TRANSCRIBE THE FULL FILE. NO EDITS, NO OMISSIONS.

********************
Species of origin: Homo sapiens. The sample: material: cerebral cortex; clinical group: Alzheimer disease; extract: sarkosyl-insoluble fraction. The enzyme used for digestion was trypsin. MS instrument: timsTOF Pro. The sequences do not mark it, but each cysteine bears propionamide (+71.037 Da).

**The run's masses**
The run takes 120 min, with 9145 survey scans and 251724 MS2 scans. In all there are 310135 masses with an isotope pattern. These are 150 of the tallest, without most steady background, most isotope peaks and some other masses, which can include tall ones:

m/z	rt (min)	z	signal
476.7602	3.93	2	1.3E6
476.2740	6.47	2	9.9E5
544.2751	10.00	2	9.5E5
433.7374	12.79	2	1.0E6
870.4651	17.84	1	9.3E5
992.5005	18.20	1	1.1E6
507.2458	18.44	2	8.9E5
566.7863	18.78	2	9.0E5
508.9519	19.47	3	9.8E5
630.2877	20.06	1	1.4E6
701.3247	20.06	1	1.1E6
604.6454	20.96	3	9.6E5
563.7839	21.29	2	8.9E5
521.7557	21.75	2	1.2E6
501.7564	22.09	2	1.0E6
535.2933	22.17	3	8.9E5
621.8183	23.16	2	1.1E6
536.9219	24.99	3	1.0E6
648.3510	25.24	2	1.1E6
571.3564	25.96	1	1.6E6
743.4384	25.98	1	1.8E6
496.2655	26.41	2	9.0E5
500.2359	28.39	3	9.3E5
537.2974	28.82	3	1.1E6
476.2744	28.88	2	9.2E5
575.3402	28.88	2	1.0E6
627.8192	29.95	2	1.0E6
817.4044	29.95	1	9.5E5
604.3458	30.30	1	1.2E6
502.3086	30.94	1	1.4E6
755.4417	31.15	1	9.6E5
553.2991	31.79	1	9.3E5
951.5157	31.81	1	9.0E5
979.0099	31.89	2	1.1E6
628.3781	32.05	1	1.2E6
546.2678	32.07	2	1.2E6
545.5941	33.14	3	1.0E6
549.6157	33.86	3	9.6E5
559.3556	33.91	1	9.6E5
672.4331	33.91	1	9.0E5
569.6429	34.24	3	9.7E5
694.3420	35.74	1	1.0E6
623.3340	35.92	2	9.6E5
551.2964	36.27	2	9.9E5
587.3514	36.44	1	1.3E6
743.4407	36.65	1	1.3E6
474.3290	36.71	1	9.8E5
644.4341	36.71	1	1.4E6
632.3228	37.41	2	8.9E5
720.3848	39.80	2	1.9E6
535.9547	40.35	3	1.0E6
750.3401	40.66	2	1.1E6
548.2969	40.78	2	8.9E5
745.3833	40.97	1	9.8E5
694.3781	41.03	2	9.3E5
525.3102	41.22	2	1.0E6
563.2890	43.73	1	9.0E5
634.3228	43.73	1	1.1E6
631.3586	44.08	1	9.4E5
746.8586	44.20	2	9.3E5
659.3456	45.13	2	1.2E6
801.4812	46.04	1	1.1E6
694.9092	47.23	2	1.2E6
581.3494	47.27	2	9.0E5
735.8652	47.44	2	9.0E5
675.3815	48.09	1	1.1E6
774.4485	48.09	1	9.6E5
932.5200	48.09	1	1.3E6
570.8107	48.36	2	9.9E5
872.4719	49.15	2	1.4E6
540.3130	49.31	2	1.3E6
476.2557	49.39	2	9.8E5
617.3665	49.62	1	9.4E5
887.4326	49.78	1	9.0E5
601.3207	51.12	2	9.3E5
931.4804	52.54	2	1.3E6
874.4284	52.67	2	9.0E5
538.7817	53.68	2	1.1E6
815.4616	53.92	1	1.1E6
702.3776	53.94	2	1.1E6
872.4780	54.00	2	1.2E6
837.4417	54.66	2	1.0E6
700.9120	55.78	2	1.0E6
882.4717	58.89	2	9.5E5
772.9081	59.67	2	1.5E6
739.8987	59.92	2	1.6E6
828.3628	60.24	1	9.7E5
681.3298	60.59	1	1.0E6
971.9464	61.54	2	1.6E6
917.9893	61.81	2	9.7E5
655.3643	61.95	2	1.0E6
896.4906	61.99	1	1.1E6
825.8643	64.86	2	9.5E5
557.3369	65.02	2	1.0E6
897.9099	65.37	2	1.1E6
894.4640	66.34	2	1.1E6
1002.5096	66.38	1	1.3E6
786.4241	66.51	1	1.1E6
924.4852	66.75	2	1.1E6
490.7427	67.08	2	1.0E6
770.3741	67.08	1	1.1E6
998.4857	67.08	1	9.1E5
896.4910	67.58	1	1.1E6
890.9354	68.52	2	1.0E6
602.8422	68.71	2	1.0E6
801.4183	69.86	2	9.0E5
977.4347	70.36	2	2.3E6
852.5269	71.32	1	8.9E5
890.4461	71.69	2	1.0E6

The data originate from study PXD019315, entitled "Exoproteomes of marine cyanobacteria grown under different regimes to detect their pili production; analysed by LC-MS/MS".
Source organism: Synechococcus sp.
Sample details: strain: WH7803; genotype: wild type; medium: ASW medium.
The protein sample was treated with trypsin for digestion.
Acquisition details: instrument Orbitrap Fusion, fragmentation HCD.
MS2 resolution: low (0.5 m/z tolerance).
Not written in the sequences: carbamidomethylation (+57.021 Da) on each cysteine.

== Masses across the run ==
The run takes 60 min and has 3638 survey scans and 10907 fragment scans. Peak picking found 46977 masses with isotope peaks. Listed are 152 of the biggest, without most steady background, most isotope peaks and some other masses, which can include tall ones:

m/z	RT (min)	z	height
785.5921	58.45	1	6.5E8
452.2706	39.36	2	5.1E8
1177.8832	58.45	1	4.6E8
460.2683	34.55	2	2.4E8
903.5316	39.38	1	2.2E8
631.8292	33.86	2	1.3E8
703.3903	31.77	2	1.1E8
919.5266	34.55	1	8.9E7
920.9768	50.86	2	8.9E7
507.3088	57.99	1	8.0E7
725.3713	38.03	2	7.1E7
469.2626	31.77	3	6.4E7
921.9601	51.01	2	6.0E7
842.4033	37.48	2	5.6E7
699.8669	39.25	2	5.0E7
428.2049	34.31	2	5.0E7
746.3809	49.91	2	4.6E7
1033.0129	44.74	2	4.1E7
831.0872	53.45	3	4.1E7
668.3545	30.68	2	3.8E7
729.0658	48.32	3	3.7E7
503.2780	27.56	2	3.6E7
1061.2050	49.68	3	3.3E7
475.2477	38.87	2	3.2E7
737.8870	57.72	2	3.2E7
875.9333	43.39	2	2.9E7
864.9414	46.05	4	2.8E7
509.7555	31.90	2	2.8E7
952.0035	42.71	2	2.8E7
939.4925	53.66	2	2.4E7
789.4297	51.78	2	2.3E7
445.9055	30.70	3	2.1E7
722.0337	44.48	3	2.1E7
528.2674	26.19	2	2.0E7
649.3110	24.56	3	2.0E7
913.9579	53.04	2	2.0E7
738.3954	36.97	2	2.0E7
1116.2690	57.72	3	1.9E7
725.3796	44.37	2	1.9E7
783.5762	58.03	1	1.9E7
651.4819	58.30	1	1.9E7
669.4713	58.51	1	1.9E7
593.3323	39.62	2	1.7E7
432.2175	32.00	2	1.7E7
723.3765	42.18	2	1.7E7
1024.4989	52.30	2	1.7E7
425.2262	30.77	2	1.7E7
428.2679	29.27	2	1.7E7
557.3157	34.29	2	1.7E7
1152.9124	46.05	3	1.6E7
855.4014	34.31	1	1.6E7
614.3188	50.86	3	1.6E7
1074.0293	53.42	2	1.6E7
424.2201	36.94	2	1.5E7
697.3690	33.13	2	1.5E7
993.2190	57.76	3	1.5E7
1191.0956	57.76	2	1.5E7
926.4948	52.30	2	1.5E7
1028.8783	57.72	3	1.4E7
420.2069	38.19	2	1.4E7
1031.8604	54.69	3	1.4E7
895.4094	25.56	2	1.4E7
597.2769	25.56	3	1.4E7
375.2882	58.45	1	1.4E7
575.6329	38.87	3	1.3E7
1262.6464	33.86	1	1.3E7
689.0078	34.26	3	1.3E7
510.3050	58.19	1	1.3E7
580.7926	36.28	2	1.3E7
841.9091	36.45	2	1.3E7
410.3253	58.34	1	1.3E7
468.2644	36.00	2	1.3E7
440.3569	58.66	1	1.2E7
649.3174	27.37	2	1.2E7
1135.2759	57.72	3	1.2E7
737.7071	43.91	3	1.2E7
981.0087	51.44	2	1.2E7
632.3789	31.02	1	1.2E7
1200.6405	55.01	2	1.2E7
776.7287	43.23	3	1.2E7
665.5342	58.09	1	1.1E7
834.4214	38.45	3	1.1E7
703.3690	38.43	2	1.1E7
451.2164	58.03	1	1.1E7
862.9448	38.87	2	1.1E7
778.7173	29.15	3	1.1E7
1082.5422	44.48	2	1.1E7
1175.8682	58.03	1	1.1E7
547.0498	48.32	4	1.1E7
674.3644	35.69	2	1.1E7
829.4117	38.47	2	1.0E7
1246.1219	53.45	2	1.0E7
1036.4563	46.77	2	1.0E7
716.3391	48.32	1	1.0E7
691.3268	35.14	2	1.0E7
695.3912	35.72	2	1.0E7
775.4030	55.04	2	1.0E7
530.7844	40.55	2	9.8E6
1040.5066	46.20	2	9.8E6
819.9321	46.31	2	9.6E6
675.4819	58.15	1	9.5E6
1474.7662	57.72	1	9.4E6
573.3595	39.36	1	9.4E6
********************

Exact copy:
Species of origin: Homo sapiens. The sample: material: cerebral cortex; clinical group: Alzheimer disease; extract: sarkosyl-insoluble fraction. The enzyme used for digestion was trypsin. MS instrument: timsTOF Pro. The sequences do not mark it, but each cysteine bears propionamide (+71.037 Da).

**The run's masses**
The run takes 120 min, with 9145 survey scans and 251724 MS2 scans. In all there are 310135 masses with an isotope pattern. These are 150 of the tallest, without most steady background, most isotope peaks and some other masses, which can include tall ones:

m/z	rt (min)	z	signal
476.7602	3.93	2	1.3E6
476.2740	6.47	2	9.9E5
544.2751	10.00	2	9.5E5
433.7374	12.79	2	1.0E6
870.4651	17.84	1	9.3E5
992.5005	18.20	1	1.1E6
507.2458	18.44	2	8.9E5
566.7863	18.78	2	9.0E5
508.9519	19.47	3	9.8E5
630.2877	20.06	1	1.4E6
701.3247	20.06	1	1.1E6
604.6454	20.96	3	9.6E5
563.7839	21.29	2	8.9E5
521.7557	21.75	2	1.2E6
501.7564	22.09	2	1.0E6
535.2933	22.17	3	8.9E5
621.8183	23.16	2	1.1E6
536.9219	24.99	3	1.0E6
648.3510	25.24	2	1.1E6
571.3564	25.96	1	1.6E6
743.4384	25.98	1	1.8E6
496.2655	26.41	2	9.0E5
500.2359	28.39	3	9.3E5
537.2974	28.82	3	1.1E6
476.2744	28.88	2	9.2E5
575.3402	28.88	2	1.0E6
627.8192	29.95	2	1.0E6
817.4044	29.95	1	9.5E5
604.3458	30.30	1	1.2E6
502.3086	30.94	1	1.4E6
755.4417	31.15	1	9.6E5
553.2991	31.79	1	9.3E5
951.5157	31.81	1	9.0E5
979.0099	31.89	2	1.1E6
628.3781	32.05	1	1.2E6
546.2678	32.07	2	1.2E6
545.5941	33.14	3	1.0E6
549.6157	33.86	3	9.6E5
559.3556	33.91	1	9.6E5
672.4331	33.91	1	9.0E5
569.6429	34.24	3	9.7E5
694.3420	35.74	1	1.0E6
623.3340	35.92	2	9.6E5
551.2964	36.27	2	9.9E5
587.3514	36.44	1	1.3E6
743.4407	36.65	1	1.3E6
474.3290	36.71	1	9.8E5
644.4341	36.71	1	1.4E6
632.3228	37.41	2	8.9E5
720.3848	39.80	2	1.9E6
535.9547	40.35	3	1.0E6
750.3401	40.66	2	1.1E6
548.2969	40.78	2	8.9E5
745.3833	40.97	1	9.8E5
694.3781	41.03	2	9.3E5
525.3102	41.22	2	1.0E6
563.2890	43.73	1	9.0E5
634.3228	43.73	1	1.1E6
631.3586	44.08	1	9.4E5
746.8586	44.20	2	9.3E5
659.3456	45.13	2	1.2E6
801.4812	46.04	1	1.1E6
694.9092	47.23	2	1.2E6
581.3494	47.27	2	9.0E5
735.8652	47.44	2	9.0E5
675.3815	48.09	1	1.1E6
774.4485	48.09	1	9.6E5
932.5200	48.09	1	1.3E6
570.8107	48.36	2	9.9E5
872.4719	49.15	2	1.4E6
540.3130	49.31	2	1.3E6
476.2557	49.39	2	9.8E5
617.3665	49.62	1	9.4E5
887.4326	49.78	1	9.0E5
601.3207	51.12	2	9.3E5
931.4804	52.54	2	1.3E6
874.4284	52.67	2	9.0E5
538.7817	53.68	2	1.1E6
815.4616	53.92	1	1.1E6
702.3776	53.94	2	1.1E6
872.4780	54.00	2	1.2E6
837.4417	54.66	2	1.0E6
700.9120	55.78	2	1.0E6
882.4717	58.89	2	9.5E5
772.9081	59.67	2	1.5E6
739.8987	59.92	2	1.6E6
828.3628	60.24	1	9.7E5
681.3298	60.59	1	1.0E6
971.9464	61.54	2	1.6E6
917.9893	61.81	2	9.7E5
655.3643	61.95	2	1.0E6
896.4906	61.99	1	1.1E6
825.8643	64.86	2	9.5E5
557.3369	65.02	2	1.0E6
897.9099	65.37	2	1.1E6
894.4640	66.34	2	1.1E6
1002.5096	66.38	1	1.3E6
786.4241	66.51	1	1.1E6
924.4852	66.75	2	1.1E6
490.7427	67.08	2	1.0E6
770.3741	67.08	1	1.1E6
998.4857	67.08	1	9.1E5
896.4910	67.58	1	1.1E6
890.9354	68.52	2	1.0E6
602.8422	68.71	2	1.0E6
801.4183	69.86	2	9.0E5
977.4347	70.36	2	2.3E6
852.5269	71.32	1	8.9E5
890.4461	71.69	2	1.0E6

The data originate from study PXD019315, entitled "Exoproteomes of marine cyanobacteria grown under different regimes to detect their pili production; analysed by LC-MS/MS".
Source organism: Synechococcus sp.
Sample details: strain: WH7803; genotype: wild type; medium: ASW medium.
The protein sample was treated with trypsin for digestion.
Acquisition details: instrument Orbitrap Fusion, fragmentation HCD.
MS2 resolution: low (0.5 m/z tolerance).
Not written in the sequences: carbamidomethylation (+57.021 Da) on each cysteine.

== Masses across the run ==
The run takes 60 min and has 3638 survey scans and 10907 fragment scans. Peak picking found 46977 masses with isotope peaks. Listed are 152 of the biggest, without most steady background, most isotope peaks and some other masses, which can include tall ones:

m/z	RT (min)	z	height
785.5921	58.45	1	6.5E8
452.2706	39.36	2	5.1E8
1177.8832	58.45	1	4.6E8
460.2683	34.55	2	2.4E8
903.5316	39.38	1	2.2E8
631.8292	33.86	2	1.3E8
703.3903	31.77	2	1.1E8
919.5266	34.55	1	8.9E7
920.9768	50.86	2	8.9E7
507.3088	57.99	1	8.0E7
725.3713	38.03	2	7.1E7
469.2626	31.77	3	6.4E7
921.9601	51.01	2	6.0E7
842.4033	37.48	2	5.6E7
699.8669	39.25	2	5.0E7
428.2049	34.31	2	5.0E7
746.3809	49.91	2	4.6E7
1033.0129	44.74	2	4.1E7
831.0872	53.45	3	4.1E7
668.3545	30.68	2	3.8E7
729.0658	48.32	3	3.7E7
503.2780	27.56	2	3.6E7
1061.2050	49.68	3	3.3E7
475.2477	38.87	2	3.2E7
737.8870	57.72	2	3.2E7
875.9333	43.39	2	2.9E7
864.9414	46.05	4	2.8E7
509.7555	31.90	2	2.8E7
952.0035	42.71	2	2.8E7
939.4925	53.66	2	2.4E7
789.4297	51.78	2	2.3E7
445.9055	30.70	3	2.1E7
722.0337	44.48	3	2.1E7
528.2674	26.19	2	2.0E7
649.3110	24.56	3	2.0E7
913.9579	53.04	2	2.0E7
738.3954	36.97	2	2.0E7
1116.2690	57.72	3	1.9E7
725.3796	44.37	2	1.9E7
783.5762	58.03	1	1.9E7
651.4819	58.30	1	1.9E7
669.4713	58.51	1	1.9E7
593.3323	39.62	2	1.7E7
432.2175	32.00	2	1.7E7
723.3765	42.18	2	1.7E7
1024.4989	52.30	2	1.7E7
425.2262	30.77	2	1.7E7
428.2679	29.27	2	1.7E7
557.3157	34.29	2	1.7E7
1152.9124	46.05	3	1.6E7
855.4014	34.31	1	1.6E7
614.3188	50.86	3	1.6E7
1074.0293	53.42	2	1.6E7
424.2201	36.94	2	1.5E7
697.3690	33.13	2	1.5E7
993.2190	57.76	3	1.5E7
1191.0956	57.76	2	1.5E7
926.4948	52.30	2	1.5E7
1028.8783	57.72	3	1.4E7
420.2069	38.19	2	1.4E7
1031.8604	54.69	3	1.4E7
895.4094	25.56	2	1.4E7
597.2769	25.56	3	1.4E7
375.2882	58.45	1	1.4E7
575.6329	38.87	3	1.3E7
1262.6464	33.86	1	1.3E7
689.0078	34.26	3	1.3E7
510.3050	58.19	1	1.3E7
580.7926	36.28	2	1.3E7
841.9091	36.45	2	1.3E7
410.3253	58.34	1	1.3E7
468.2644	36.00	2	1.3E7
440.3569	58.66	1	1.2E7
649.3174	27.37	2	1.2E7
1135.2759	57.72	3	1.2E7
737.7071	43.91	3	1.2E7
981.0087	51.44	2	1.2E7
632.3789	31.02	1	1.2E7
1200.6405	55.01	2	1.2E7
776.7287	43.23	3	1.2E7
665.5342	58.09	1	1.1E7
834.4214	38.45	3	1.1E7
703.3690	38.43	2	1.1E7
451.2164	58.03	1	1.1E7
862.9448	38.87	2	1.1E7
778.7173	29.15	3	1.1E7
1082.5422	44.48	2	1.1E7
1175.8682	58.03	1	1.1E7
547.0498	48.32	4	1.1E7
674.3644	35.69	2	1.1E7
829.4117	38.47	2	1.0E7
1246.1219	53.45	2	1.0E7
1036.4563	46.77	2	1.0E7
716.3391	48.32	1	1.0E7
691.3268	35.14	2	1.0E7
695.3912	35.72	2	1.0E7
775.4030	55.04	2	1.0E7
530.7844	40.55	2	9.8E6
1040.5066	46.20	2	9.8E6
819.9321	46.31	2	9.6E6
675.4819	58.15	1	9.5E6
1474.7662	57.72	1	9.4E6
573.3595	39.36	1	9.4E6